19 April 2017
Job searching can be an arduous process. Between updating your resume, searching the web for the latest jobs, and submitting applications, there’s a lot of work involved. That’s why there is nothing more frustrating than finding out that a job has been filled before you even had the chance to interview. This is especially true if you are experiencing this time and time again. While there are certain factors that are out of your control, you do want to ensure that any radio silence isn’t due to a mistake on your part. After all, you can’t fix what you don’t know is broken! This isn’t a guarantee that you’ll receive a call back from an employer, but sometimes a minor edit or change in strategy can make all the difference. To determine whether you’re holding yourself back from landing interviews, consider the following questions: Are you proofreading your application materials? Even the most scrupulous professionals can miss a typo—especially when continuously rearranging content to match job listings. This seemingly minor oversight can raise some red flags about your attention to detail, which is a skill that is required for success in any type of position. Therefore, it’s important to always give your resume and cover letter a final review before pressing send. Are you being strategic? When submitting applications, it can be tempting to cast a wide net in the hopes of maximizing your prospects. However, this typically does more harm than good. Prioritizing quantity over quality may lead you to apply to jobs that you’re either not the right fit for, or worse, you’d never consider taking. To ensure you don’t make this mistake, thoroughly review each job description to determine whether the position aligns with your career goals. Following this strategy also means that you’d be a better fit for each company you apply to, and as a result, actually increases your chances of landing an interview. Do you follow up? In today’s digital age, it’s easy to apply to a job and forget about it until you hear (or don’t hear) back. The only problem? While you busy yourself with different applications, new resumes are piling up on the hiring manager’s desk. To help them find your resume before it’s too late, it’s acceptable to send the recruiter or hiring manager a quick email or LinkedIn message to follow up. The note should be a brief paragraph that mentions the position you applied for, explains why you feel you’re a good fit, and asks for the opportunity to interview. To ensure you are respectful of the employer’s time, remember, that one email or message is enough. If you don’t get a response, it’s best to move on. Have you been networking? If you’ve been keeping your job search a secret, you might want to rethink your approach. Though the internet can be a great resource for opportunities, solely relying on the web as a job search tool can potentially limit your options. Since not all jobs are published online (and the ones that are can receive hundreds of applications for a single posting), networking should be a key part of your strategy.
19 April 2017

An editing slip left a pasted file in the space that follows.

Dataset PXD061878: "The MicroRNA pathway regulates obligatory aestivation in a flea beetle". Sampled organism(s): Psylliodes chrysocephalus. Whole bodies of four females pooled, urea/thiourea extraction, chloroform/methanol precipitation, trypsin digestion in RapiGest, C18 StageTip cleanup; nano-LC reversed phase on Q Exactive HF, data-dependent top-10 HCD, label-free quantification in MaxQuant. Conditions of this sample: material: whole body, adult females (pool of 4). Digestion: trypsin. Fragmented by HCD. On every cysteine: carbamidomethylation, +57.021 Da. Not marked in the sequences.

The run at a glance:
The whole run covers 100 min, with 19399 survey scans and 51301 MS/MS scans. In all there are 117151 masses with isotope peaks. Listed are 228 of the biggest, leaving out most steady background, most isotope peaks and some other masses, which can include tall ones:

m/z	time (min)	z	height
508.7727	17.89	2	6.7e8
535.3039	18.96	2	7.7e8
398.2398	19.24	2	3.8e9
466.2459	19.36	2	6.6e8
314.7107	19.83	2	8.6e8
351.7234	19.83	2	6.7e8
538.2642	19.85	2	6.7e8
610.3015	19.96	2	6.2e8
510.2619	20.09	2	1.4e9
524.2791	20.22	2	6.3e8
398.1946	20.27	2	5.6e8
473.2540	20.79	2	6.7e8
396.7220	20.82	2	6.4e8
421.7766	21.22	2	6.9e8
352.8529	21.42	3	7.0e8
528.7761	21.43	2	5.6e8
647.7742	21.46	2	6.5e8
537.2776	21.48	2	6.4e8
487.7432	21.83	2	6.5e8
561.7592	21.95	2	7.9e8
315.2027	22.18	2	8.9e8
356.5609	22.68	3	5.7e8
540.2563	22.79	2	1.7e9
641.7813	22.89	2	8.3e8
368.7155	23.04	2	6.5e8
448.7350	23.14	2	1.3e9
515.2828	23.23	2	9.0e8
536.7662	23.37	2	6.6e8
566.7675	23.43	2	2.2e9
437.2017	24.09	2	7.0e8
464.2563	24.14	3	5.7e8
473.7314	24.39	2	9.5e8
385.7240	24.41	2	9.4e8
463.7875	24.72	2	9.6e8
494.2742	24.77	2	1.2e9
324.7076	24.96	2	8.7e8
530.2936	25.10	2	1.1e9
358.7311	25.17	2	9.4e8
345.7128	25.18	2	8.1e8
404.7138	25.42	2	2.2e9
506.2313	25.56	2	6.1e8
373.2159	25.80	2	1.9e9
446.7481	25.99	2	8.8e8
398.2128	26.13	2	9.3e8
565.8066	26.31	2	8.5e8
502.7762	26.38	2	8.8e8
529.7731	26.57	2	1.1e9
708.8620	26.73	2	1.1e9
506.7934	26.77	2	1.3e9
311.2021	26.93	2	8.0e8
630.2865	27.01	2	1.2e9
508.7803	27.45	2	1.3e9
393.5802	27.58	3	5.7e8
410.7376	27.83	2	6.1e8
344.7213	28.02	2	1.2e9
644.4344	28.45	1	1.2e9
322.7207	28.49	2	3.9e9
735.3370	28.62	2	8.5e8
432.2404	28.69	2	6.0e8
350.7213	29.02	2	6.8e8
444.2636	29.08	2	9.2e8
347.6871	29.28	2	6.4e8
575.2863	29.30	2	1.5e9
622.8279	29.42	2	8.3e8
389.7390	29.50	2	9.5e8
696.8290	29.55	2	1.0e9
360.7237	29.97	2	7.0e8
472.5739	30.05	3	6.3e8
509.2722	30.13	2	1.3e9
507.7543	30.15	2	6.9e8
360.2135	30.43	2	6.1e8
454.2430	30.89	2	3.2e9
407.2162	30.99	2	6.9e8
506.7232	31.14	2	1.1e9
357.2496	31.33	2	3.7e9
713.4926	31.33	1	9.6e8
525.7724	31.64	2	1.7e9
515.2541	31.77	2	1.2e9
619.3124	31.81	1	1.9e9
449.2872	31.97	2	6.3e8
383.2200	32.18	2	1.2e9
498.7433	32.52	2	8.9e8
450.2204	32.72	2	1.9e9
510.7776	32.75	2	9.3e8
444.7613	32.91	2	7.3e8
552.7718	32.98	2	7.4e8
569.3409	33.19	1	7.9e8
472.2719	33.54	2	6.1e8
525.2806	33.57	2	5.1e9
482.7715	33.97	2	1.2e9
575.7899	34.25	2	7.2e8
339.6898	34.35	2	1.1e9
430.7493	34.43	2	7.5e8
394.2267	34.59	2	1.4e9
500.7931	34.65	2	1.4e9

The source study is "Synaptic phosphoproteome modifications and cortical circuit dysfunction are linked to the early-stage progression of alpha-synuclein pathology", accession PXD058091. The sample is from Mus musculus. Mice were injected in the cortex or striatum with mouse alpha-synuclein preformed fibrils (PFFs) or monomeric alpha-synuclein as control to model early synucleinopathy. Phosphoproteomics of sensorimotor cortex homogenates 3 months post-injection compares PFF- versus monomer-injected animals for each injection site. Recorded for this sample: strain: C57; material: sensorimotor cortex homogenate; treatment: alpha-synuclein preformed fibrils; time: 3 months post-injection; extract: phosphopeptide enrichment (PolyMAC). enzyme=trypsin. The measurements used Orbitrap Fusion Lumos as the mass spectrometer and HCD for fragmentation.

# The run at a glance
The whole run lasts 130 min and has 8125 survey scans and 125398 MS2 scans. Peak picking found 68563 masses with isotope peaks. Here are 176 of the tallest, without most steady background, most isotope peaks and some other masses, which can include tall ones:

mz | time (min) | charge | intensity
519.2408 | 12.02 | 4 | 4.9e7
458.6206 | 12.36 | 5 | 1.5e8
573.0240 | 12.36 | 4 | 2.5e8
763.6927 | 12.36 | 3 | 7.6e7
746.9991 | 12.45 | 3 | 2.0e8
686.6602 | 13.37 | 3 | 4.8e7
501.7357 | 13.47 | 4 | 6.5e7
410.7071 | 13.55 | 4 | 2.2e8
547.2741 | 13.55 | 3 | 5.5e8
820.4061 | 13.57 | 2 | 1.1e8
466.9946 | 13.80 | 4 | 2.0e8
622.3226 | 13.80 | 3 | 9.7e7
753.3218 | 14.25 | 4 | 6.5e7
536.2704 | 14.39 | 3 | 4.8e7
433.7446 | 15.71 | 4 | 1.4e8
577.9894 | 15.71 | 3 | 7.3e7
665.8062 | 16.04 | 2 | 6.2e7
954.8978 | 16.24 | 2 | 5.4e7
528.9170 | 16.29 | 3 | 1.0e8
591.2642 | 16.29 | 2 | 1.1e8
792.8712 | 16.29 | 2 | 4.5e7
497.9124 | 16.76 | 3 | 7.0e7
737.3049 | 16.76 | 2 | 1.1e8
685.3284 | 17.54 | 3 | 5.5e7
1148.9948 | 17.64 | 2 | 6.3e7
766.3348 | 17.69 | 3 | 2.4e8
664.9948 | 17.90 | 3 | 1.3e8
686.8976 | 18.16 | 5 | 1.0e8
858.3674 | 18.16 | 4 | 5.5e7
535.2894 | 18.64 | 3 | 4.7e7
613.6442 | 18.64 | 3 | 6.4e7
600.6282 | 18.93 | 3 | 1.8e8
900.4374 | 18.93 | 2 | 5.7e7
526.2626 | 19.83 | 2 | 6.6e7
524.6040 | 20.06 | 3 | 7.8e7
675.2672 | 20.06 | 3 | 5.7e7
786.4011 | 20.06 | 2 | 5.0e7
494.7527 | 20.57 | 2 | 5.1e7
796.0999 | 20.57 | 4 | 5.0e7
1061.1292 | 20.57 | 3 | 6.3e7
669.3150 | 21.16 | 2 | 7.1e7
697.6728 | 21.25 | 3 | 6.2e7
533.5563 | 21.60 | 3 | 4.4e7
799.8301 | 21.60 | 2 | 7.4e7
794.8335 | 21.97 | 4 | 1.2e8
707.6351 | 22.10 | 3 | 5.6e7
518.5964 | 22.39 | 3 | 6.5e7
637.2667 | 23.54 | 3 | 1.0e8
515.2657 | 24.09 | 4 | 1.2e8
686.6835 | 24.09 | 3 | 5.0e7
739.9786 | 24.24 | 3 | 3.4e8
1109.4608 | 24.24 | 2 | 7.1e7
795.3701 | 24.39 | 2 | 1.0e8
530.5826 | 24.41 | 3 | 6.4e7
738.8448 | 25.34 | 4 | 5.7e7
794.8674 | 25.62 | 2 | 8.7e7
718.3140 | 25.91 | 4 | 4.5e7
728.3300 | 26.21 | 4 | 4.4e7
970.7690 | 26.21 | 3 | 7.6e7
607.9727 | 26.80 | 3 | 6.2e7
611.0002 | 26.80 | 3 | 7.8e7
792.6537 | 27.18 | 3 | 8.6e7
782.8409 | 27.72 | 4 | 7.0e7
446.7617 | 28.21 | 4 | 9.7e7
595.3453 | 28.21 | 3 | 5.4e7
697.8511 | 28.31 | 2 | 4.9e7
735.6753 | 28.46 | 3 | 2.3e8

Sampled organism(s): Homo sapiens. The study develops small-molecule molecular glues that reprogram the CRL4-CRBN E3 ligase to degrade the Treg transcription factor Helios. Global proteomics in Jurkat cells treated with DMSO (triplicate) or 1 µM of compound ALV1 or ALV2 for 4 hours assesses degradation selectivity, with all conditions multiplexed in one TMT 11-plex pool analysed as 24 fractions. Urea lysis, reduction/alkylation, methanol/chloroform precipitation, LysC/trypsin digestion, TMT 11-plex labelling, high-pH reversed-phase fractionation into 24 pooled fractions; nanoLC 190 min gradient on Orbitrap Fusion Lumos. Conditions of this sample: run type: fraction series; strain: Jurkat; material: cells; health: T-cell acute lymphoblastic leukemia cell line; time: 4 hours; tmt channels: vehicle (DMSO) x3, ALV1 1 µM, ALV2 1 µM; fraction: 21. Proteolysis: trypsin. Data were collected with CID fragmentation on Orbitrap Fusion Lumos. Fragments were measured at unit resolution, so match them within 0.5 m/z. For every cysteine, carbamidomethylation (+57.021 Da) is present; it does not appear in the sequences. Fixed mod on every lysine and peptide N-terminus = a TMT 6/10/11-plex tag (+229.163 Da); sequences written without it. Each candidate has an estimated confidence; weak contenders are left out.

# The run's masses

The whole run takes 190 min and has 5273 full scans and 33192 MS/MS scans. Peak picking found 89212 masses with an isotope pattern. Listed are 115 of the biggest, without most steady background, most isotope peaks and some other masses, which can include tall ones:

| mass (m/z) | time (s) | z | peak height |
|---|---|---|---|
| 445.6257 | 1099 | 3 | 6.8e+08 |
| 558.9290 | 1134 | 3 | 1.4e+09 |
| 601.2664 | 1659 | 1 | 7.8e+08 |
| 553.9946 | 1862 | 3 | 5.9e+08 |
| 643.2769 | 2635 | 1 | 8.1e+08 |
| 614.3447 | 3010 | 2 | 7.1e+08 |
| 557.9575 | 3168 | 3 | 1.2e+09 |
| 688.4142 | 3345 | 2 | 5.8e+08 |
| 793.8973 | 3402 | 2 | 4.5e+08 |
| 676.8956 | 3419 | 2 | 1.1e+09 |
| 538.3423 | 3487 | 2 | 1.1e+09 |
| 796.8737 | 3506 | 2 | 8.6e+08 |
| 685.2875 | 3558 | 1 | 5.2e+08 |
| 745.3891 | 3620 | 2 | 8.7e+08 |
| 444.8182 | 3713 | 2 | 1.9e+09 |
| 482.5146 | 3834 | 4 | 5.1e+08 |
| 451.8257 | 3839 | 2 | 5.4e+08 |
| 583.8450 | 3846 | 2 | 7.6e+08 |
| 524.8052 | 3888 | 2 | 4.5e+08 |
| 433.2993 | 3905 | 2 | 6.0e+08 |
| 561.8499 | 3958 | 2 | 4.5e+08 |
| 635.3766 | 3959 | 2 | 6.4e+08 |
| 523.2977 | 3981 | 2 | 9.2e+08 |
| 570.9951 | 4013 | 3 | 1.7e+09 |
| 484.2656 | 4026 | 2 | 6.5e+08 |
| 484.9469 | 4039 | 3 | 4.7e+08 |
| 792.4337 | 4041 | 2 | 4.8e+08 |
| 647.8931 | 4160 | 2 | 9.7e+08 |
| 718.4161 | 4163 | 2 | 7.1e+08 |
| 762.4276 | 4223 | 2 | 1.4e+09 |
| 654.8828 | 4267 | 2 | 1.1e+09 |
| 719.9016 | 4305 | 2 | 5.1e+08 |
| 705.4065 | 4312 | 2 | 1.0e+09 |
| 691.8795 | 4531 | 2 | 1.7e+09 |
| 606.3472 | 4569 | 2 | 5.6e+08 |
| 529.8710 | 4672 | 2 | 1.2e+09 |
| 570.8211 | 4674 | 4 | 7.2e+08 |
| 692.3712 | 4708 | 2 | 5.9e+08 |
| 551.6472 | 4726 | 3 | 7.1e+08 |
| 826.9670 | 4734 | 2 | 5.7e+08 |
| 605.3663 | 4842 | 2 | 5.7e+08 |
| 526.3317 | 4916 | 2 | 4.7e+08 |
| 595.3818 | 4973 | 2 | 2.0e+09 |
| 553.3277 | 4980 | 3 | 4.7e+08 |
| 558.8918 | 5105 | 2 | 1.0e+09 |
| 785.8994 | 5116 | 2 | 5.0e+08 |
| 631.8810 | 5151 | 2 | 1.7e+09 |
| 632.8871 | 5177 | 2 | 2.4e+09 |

With the first quarter of 2017 in the books, financial institutions are looking ahead and many have already shelled out bonuses for 2016 and finalized their hiring budgets for 2017. As a result, they’re turning their attention to bringing on new talent in the second quarter. Historically, Mitchell Peskin, Partner and Executive Vice President of The Execu|Search Group’s Financial Services division, experiences an increase in hiring needs from employers throughout the months of May and June. “With a thriving employment market, competition is very steep for even the most qualified of candidates,” says Mitchell. “If you are contemplating making a move this year, now is one of your best windows of opportunity to pursue a new role. However, this might also guarantee that many financial services professionals have the same idea. As a result, it’s important that you take the time to find ways to differentiate yourself amongst competition.” Whether you’re looking to transition to the buy side or looking to take the next step in your career, don’t put your job search off. Be sure to use the following tips to stand out: Fine tune your resume to highlight your specific expertise Too often, financial services professionals rely on a results-driven resume format to highlight their professional accomplishments. “While this might be a good format to use for a role focused on project management, it’s better that your resume highlights where your expertise lies,” says Mitchell. “Hiring managers are most interested in your product knowledge, including your day-to-day tasks and responsibilities that highlight the specifics of what you know.” In addition, be sure that you are prepared to speak to everything that is included on your resume. “Too many financial services professionals make the mistake of listing products or technology they are completely unfamiliar with in the hopes of impressing prospective employers,” notes Mitchell. At the end of the day, if you are unable to speak to everything that is listed on your resume, this will definitely raise major red flags for hiring managers. Be flexible with your job search and availability If you are truly serious about taking advantage of this hot hiring period, it’s important that you remain flexible in the types of roles you’re looking for as well as your ability to interview. “I encourage financial services professionals to entertain a variety of employment opportunities that are aligned with their expertise,” says Mitchell. “Focusing too much of your efforts on making sure you have a better title, for example, can ultimately hinder your job search for the wrong reasons.” Along similar lines, don’t wait until the summer to start your job search. Why? “This season is typically one of the most difficult times for employers to conduct interviews as many of them are on vacation,” notes Mitchell. Therefore, if you have the opportunity to interview with a prospective employer now, make sure you are as flexible as you can be with your availability. Emphasize specific soft skills throughout the interview It’s important to note that most hiring managers are in search of well-rounded financial services professionals—those that possess the right combination of professional attributes and soft skills to perform the job at a high level. Therefore, if you want to make a great impression with your interviewer, try emphasizing the following soft skills: Work ethic – The financial services sector can be a very demanding industry with intense hours, and hiring managers have a great appreciation for prospective candidates that have demonstrated a commitment to going above and beyond to help their team or company’s bottom line. Team player – In most financial services-related roles, you will collaborate with a number of team members. Your ability to highlight examples of working within groups or handling conflict, will speak to your willingness to work with others. Communication – Strong communication skills are valued in most roles. However, if you are pursuing a role in investor relations at a hedge fund, for example, you will be speaking with investors on a regular basis, and therefore, your ability to communicate to those investors in a concise manner is important.